5. The “moratorium” generally precluded recognition of any depreciation and capital interest costs related to “new or additional beds” constructed pursuant to a certificate of need or letter or nonreviewability dated after August 31, 1982 unless the beds were considered “replacement beds.” 55 Pa.Code §§ 1181.65(c)(1); 1181.259(r); 1181.260(a).
6. Our standard of review is limited to determining whether constitutional rights have been violated, whether an error of law has been committed or whether necessary findings of fact are supported by substantial evidence. Shovel Transfer and Storage Inc. v. Pennsylvania Liquor Control Board, 559 Pa. 56, 739 A.2d 133 (1999).
7. In November 2002, the Pennsylvania State Legislature enacted Act 142-2002(Act) and provided that all medical assistance provider reimbursement disputes shall be heard by DPW's Bureau of Hearings and Appeals (BHA) and the Board of Claims shall not have subject matter jurisdiction. Under the terms of the Act the Board of Claims shall continue to have jurisdiction until DPW publishes a standing practice order for proceedings, this standing order must be issued by July 1, 2003. Once that standing order is issued, the Board of Claims Act is repealed and replaced with a new Chapter 17 of the Procurement Code governing the Board of Claims. The Board of Claim's jurisdiction over claims for payment or damages to providers of medical assistance services is abolished.
8. In Department of Public Welfare v. Divine Providence Hospital, 516 A.2d 82 (Pa.Cmwlth.1986), this Court noted that in certain instances DPW would have jurisdiction because of its expertise but a cause of action for breach of contract might properly be before the Board. Divine Providence, 516 A.2d at 84. In Department of Public Welfare v. Shapiro, 91 Pa.Cmwlth. 64, 496 A.2d 887 (1985), where the only question was whether DPW had received invoices, this Court found the matter was within the Board's jurisdiction. See Smock v. Com., 496 Pa. 204, 436 A.2d 615 (1981)(nursing home owner's Medicaid license revoked, faced financial setbacks and sought recovery on contract theory); Department of Public Welfare v. Maplewood Manor Convalescent Center, 168 Pa.Cmwlth. 314, 650 A.2d 1117 (1994)(Board had jurisdiction over a claim for payment but did not have the power to alter a private settlement agreement between DPW and nursing home.).
9. Because we find that the Board of Claims does not have jurisdiction over the claims raised we need not examine whether the Board of Claims should have stayed the proceedings pending administrative appeals; whether DPW breached its contract disallowing capital costs in connection with moveable equipment with nursing facility beds constructed after August 31, 1982; whether DPW breached a contract refusing to classify interest expense as working capital; whether the Board of Claims erred in awarding prejudgment interest; whether the Board of Claims may prohibit DPW from reauditing a cost report including laundry costs; whether Oakmont's expert witness should have been able to testify when the Board of Claims refused to hear DPW's recoupment defense.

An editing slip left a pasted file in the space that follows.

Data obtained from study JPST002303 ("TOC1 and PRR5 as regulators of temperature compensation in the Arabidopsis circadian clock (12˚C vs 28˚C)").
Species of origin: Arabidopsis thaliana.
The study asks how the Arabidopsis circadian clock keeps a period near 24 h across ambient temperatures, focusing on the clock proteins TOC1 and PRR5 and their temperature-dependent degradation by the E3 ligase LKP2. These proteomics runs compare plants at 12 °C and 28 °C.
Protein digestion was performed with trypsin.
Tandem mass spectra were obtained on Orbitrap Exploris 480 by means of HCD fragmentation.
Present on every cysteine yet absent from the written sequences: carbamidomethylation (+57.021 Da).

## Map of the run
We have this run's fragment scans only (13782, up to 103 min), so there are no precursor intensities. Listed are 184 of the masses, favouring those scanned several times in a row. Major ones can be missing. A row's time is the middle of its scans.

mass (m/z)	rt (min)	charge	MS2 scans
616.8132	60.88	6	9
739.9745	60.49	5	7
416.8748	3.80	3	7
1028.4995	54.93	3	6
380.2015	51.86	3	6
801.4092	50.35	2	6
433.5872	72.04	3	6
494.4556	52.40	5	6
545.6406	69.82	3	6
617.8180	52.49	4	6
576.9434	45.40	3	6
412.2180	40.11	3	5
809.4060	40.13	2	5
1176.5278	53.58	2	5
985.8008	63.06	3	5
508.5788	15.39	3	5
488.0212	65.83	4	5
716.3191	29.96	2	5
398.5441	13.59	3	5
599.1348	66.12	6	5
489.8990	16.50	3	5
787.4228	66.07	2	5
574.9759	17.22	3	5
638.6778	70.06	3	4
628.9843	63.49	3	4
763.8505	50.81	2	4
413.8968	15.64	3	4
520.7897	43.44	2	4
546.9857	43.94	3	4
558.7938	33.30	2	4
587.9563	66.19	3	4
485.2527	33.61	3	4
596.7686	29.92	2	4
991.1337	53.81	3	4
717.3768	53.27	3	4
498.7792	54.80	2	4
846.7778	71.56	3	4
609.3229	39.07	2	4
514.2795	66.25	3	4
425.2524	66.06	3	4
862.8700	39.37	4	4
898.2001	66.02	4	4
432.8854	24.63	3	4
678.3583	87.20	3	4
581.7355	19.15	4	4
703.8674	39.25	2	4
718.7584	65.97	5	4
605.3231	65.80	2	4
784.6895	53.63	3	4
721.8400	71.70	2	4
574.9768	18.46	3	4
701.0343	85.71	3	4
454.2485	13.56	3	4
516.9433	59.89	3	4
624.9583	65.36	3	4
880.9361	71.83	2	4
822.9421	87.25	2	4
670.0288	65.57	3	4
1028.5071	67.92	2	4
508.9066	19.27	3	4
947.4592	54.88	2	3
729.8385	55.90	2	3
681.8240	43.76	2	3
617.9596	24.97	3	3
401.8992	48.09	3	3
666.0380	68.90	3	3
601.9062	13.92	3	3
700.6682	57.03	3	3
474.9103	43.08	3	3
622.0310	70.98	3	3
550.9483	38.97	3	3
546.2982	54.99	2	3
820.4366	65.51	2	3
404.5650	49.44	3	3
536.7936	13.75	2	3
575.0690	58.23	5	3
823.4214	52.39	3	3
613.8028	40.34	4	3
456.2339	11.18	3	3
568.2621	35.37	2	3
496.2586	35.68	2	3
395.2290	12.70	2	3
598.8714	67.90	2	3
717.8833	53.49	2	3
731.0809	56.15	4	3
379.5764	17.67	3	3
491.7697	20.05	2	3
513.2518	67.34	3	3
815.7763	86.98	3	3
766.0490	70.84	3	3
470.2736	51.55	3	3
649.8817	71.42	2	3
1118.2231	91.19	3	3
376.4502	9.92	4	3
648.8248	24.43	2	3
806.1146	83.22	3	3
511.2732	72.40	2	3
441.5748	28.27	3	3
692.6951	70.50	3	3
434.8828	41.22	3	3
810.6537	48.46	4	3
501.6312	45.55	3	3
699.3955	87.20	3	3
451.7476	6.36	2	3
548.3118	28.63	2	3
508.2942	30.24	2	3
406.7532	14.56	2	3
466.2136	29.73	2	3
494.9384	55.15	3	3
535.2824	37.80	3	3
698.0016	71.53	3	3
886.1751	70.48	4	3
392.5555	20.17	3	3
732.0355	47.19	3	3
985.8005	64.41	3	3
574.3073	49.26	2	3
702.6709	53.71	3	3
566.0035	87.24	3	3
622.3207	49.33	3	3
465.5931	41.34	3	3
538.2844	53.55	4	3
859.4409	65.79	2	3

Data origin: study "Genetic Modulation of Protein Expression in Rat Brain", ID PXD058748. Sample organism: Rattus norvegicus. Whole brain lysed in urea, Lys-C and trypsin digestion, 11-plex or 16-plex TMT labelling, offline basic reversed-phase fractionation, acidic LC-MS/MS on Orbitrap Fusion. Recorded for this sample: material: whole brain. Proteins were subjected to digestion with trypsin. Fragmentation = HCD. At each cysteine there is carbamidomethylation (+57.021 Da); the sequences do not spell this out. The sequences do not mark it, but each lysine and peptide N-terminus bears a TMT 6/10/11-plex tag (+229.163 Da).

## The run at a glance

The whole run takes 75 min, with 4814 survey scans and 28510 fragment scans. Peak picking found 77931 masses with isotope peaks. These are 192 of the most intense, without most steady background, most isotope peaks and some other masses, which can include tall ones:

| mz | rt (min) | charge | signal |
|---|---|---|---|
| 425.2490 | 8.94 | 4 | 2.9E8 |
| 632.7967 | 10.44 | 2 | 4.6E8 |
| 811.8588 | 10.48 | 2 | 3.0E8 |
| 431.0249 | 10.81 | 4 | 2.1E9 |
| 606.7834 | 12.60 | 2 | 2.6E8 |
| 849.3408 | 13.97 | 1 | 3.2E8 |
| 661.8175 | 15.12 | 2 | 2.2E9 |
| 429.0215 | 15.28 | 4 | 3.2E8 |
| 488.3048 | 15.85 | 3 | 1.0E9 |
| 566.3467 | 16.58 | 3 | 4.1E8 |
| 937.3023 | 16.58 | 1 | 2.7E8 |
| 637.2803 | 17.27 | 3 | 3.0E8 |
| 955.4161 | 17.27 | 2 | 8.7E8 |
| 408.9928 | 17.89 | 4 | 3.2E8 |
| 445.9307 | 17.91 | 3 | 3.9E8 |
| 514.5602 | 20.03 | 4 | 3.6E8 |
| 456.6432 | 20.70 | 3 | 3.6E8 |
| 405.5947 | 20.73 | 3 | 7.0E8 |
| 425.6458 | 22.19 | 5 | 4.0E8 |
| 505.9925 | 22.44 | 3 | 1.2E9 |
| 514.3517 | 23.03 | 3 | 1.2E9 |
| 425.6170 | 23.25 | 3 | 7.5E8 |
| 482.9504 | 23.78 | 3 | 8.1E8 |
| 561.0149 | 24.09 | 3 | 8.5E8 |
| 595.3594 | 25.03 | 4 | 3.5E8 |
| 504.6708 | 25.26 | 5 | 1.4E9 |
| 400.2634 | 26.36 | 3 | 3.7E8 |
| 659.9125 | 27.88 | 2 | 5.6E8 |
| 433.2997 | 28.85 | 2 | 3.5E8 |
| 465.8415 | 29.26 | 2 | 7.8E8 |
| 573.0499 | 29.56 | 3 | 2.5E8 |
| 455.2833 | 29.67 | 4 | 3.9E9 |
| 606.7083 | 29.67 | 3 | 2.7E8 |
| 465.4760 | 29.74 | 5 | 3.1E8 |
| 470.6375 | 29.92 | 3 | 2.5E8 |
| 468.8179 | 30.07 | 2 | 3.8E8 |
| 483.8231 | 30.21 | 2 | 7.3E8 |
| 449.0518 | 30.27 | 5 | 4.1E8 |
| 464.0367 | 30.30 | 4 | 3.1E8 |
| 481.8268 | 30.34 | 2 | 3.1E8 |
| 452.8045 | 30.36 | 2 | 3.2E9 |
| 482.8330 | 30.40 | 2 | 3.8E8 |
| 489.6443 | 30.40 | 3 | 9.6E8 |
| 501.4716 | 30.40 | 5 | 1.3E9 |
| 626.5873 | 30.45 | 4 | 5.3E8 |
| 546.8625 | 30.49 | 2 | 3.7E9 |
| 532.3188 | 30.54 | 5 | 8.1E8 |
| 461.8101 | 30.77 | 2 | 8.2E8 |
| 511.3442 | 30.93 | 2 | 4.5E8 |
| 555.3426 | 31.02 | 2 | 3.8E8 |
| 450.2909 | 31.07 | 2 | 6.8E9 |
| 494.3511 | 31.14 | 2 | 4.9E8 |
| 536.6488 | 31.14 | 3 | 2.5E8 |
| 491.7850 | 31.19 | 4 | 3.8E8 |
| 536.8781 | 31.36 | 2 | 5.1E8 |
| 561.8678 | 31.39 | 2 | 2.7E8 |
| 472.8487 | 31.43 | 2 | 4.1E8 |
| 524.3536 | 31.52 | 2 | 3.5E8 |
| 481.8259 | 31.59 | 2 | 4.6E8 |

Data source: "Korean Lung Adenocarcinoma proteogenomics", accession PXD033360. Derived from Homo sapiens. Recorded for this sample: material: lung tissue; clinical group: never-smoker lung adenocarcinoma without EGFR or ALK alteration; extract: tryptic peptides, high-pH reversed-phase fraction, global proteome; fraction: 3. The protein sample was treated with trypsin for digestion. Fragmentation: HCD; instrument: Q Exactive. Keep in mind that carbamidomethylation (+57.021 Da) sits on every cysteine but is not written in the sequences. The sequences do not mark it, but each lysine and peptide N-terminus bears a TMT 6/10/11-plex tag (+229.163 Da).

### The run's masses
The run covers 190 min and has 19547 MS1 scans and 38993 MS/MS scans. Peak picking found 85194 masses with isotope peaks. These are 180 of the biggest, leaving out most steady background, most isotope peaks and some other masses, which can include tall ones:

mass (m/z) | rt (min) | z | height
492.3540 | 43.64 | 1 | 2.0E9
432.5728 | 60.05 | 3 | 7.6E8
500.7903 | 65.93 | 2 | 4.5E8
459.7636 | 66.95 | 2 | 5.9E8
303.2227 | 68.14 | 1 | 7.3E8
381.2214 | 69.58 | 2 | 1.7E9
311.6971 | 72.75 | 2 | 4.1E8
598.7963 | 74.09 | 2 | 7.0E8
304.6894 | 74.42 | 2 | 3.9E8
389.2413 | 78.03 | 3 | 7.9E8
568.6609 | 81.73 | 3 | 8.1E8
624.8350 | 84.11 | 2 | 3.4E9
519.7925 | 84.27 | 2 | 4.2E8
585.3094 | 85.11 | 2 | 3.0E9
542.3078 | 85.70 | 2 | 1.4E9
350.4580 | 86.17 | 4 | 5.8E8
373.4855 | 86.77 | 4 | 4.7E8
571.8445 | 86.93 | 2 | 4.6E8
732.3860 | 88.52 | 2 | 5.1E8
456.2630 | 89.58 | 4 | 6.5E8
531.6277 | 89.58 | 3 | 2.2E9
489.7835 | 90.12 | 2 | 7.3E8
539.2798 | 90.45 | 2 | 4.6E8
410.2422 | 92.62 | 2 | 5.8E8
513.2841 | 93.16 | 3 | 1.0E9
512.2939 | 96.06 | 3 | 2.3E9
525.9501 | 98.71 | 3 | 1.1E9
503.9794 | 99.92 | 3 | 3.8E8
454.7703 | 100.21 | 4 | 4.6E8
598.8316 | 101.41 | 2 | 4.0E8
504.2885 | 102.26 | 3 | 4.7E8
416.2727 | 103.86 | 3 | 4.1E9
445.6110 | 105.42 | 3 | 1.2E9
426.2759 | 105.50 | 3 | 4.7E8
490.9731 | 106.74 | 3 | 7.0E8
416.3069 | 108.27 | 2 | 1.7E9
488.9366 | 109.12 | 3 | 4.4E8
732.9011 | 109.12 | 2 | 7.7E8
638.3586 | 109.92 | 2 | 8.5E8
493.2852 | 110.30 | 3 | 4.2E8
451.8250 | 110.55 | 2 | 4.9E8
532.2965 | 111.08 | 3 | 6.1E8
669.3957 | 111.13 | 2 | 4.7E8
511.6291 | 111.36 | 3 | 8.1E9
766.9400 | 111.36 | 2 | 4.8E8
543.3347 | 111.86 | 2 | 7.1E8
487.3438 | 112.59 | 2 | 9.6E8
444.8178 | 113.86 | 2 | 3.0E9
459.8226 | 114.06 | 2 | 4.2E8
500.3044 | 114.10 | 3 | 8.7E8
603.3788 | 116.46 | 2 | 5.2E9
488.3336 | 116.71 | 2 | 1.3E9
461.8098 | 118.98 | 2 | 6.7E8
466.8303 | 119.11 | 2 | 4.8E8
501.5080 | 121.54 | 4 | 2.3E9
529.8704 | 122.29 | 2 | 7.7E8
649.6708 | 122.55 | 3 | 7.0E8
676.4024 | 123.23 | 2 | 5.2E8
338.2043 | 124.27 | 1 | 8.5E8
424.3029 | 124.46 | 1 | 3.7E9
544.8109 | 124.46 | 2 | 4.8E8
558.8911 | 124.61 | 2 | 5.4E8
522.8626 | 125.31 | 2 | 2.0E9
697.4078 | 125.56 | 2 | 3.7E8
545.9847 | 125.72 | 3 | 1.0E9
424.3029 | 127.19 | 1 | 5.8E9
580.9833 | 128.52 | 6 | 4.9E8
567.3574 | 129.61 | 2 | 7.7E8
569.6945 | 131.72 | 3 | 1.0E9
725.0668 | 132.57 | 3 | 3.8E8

1. 11 Pa. B. 2630 (1981).
2. Notably, the Commonwealth Procurement Code defines “contract” as follows:A type of written agreement, regardless of what it may be called, for the procurement of supplies, services or construction.62 Pa.C.S. § 103 (emphasis added).
3. DPW's reliance upon Ciamaichelo v. Independence Blue Cross, 814 A.2d 800 (Pa.Cmwlth.2002) is misplaced because that case concerned whether the rates were excessive and, thereby, generating excess profits. Rate setting, whether to correct inadequate or excessive rate levels, is an activity that belongs before the appropriate state agency, in this case DPW. Here, Oakmont does not challenge the rate levels in its contract. It accepts the terms of its adhesion contract with DPW, including the payment terms. It contends, simply, that DPW has not met its obligations under that contract.
4. Oakmont's reimbursement is governed by DPW's “Manual for Allowable Cost Reimbursement for Skilled Nursing and Intermediate Care Facilities.” The terms of this Manual have been published by DPW at 55 Pa.Code §§ 1181.201-1181.274.The majority seems to suggest that the complexity of DPW's regulations requires that Oakmont's claim be removed from the Board of Claims. However, jurisdiction of the Board of Claims is not determined on this basis. It was established to hear cases that are complex legally and factually. Indeed, because it has been deciding provider reimbursement disputes for decades, it has expertise in such claims.
5. The General Assembly has divested the Board of Claims of jurisdiction over the category of contract claims at issue here for the future in the event DPW issues a standing order pursuant to the Act of December 3, 2002, P.L. No. 142, consolidated at 62 Pa.C.S. § 102(e). I would not remove the 300 claims now pending in the Board of Claims.
OPINION BY Judge McGINLEY.